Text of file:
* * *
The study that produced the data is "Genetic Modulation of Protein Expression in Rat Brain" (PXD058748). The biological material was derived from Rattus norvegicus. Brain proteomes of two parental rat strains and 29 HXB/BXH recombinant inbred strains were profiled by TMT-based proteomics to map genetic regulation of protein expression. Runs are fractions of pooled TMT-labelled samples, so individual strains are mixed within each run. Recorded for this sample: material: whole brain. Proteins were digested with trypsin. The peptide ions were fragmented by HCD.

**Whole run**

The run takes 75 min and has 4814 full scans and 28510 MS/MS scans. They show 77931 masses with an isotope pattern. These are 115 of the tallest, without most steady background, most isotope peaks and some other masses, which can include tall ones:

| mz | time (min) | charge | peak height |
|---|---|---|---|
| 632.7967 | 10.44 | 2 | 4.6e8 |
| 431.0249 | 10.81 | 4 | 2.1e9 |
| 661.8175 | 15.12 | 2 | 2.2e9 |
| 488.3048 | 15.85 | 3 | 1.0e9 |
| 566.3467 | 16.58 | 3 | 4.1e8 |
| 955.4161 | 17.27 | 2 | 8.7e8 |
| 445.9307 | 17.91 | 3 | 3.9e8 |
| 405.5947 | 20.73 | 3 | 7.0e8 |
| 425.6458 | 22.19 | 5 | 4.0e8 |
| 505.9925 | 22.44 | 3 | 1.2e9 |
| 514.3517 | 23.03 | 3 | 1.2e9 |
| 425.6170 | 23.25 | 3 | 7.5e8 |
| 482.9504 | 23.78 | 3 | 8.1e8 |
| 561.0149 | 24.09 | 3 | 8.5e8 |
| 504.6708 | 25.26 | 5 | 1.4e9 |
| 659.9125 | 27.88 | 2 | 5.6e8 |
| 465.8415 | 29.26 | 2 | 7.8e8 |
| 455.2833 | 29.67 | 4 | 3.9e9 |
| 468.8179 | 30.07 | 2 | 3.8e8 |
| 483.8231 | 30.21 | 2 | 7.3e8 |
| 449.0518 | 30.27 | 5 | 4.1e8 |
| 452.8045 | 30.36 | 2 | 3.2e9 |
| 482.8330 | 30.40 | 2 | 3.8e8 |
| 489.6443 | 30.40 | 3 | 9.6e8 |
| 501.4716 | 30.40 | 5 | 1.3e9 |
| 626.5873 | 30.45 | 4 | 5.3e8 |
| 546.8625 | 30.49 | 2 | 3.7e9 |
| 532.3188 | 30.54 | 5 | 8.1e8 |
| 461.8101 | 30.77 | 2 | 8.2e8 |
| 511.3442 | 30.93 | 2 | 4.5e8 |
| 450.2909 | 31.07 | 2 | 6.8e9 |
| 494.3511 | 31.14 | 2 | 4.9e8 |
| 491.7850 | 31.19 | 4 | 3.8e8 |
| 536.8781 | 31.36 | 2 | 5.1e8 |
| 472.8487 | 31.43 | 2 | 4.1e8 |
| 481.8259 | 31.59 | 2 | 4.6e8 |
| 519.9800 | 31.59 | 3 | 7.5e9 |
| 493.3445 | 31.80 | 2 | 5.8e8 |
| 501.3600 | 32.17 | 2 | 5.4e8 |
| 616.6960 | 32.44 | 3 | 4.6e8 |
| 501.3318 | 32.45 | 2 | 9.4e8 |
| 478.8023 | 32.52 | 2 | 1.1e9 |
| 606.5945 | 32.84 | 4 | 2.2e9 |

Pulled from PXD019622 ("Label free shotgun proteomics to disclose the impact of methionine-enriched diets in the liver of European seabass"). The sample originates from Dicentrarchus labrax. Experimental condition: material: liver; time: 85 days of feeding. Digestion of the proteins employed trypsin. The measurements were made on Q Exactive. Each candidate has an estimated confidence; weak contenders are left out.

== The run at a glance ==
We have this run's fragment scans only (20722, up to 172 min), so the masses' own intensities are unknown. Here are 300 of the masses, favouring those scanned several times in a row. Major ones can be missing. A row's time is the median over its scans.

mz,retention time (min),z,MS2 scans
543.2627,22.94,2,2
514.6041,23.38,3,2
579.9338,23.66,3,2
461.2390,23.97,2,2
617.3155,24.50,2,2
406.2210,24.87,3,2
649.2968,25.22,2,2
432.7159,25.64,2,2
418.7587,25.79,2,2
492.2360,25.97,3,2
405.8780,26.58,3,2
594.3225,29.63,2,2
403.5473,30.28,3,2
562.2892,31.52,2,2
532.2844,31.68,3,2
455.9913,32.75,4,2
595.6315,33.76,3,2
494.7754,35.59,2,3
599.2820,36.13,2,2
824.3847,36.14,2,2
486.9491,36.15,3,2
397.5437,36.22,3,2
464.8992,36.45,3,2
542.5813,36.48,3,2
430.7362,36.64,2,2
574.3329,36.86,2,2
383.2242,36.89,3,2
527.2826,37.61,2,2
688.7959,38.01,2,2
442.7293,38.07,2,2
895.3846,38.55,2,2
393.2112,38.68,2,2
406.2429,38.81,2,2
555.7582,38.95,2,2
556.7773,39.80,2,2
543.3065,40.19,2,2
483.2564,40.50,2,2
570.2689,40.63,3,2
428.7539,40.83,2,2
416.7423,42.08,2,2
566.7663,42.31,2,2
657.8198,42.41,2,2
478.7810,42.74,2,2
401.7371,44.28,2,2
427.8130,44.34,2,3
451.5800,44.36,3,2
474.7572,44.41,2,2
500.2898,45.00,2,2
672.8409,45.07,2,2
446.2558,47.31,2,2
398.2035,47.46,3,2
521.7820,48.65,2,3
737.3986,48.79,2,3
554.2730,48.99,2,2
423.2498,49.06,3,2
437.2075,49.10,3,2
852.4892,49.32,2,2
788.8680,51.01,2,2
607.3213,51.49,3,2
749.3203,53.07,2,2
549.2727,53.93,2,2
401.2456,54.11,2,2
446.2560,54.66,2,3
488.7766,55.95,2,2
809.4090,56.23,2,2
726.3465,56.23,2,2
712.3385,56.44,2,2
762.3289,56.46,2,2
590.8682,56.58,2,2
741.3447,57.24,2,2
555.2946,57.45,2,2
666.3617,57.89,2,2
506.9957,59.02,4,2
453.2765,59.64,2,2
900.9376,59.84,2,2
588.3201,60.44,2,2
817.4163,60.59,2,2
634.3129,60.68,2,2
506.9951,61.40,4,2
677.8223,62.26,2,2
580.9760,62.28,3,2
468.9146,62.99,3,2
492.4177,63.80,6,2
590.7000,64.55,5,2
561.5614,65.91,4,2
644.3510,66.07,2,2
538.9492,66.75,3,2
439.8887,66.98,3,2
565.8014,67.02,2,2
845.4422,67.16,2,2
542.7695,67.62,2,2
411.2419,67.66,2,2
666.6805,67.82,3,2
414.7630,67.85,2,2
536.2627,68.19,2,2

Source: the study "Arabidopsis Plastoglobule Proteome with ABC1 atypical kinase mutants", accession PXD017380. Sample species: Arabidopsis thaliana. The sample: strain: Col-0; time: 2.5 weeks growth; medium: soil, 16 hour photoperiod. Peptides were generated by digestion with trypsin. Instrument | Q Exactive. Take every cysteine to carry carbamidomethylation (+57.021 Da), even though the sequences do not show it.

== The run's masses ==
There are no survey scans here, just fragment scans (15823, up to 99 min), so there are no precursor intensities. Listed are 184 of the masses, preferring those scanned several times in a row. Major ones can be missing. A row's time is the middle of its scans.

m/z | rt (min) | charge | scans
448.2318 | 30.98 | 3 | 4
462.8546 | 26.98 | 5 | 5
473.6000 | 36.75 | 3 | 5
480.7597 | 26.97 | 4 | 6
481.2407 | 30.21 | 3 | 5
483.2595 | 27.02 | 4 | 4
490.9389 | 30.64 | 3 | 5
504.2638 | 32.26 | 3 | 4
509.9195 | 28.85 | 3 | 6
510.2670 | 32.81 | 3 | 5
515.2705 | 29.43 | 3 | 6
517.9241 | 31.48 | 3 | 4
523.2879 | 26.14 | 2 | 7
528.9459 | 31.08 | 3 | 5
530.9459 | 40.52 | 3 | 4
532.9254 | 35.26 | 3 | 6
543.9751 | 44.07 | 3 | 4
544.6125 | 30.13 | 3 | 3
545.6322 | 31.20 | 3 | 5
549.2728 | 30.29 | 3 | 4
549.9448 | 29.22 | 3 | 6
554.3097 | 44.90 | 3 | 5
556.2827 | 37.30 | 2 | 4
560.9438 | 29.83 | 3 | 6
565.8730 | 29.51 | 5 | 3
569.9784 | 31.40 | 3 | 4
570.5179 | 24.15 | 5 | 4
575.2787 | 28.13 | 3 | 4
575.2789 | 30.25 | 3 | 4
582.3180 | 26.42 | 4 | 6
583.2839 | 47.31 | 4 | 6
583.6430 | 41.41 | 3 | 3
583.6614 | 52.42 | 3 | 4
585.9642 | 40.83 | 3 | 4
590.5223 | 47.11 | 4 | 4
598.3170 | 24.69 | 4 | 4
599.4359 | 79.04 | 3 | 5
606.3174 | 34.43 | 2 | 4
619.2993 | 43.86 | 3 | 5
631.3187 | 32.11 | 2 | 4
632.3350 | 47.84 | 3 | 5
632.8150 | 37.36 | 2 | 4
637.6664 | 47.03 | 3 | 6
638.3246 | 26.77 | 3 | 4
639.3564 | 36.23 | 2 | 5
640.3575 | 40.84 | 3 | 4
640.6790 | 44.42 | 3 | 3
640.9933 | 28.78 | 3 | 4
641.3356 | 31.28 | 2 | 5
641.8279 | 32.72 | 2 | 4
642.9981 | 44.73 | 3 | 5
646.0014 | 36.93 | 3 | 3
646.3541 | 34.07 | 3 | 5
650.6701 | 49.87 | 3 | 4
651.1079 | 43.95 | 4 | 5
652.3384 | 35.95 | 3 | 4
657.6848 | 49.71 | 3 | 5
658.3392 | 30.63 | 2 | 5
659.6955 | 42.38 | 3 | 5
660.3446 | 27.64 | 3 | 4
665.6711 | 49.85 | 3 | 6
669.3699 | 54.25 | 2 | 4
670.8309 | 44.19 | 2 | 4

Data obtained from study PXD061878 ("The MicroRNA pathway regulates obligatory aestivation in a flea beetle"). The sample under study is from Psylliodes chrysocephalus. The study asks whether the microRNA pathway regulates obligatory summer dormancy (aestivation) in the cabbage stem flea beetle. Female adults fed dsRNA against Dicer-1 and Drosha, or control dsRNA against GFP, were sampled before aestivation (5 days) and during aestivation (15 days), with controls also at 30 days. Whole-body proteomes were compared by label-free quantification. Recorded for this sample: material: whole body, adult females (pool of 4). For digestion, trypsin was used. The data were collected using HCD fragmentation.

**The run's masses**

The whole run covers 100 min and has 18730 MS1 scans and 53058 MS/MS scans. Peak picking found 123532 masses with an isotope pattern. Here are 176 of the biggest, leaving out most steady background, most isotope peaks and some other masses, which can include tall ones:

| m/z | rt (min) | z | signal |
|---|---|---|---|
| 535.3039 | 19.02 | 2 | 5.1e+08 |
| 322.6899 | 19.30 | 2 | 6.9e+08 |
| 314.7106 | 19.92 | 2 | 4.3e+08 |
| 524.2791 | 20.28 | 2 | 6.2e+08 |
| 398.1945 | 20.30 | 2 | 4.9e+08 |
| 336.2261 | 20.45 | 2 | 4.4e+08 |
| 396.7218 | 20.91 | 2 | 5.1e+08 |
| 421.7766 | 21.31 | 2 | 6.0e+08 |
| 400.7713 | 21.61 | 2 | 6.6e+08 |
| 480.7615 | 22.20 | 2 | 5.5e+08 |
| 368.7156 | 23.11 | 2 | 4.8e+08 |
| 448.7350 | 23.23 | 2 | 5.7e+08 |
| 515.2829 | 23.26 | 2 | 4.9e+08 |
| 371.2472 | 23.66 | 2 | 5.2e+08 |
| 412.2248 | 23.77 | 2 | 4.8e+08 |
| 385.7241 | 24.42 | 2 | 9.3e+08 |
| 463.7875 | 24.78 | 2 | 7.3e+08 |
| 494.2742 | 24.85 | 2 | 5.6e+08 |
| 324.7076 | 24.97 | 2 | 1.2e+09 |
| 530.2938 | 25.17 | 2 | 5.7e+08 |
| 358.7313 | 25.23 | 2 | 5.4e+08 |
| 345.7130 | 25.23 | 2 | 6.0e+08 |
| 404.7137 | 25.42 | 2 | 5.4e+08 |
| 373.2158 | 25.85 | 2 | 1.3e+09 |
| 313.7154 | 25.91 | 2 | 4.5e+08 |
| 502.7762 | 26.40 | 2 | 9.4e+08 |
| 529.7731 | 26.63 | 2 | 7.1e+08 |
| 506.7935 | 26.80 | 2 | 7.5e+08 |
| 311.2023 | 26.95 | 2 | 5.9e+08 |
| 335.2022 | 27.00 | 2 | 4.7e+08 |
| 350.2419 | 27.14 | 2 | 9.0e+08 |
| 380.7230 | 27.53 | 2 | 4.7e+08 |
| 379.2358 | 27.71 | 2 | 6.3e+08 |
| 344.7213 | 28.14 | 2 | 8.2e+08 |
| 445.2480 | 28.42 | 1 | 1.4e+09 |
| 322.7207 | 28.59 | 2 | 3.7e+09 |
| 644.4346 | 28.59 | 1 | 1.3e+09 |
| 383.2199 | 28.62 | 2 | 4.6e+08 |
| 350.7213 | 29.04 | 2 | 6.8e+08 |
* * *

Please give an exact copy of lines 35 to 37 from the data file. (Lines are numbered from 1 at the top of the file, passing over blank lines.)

| 511.3442 | 30.93 | 2 | 4.5e8 |
| 450.2909 | 31.07 | 2 | 6.8e9 |
| 494.3511 | 31.14 | 2 | 4.9e8 |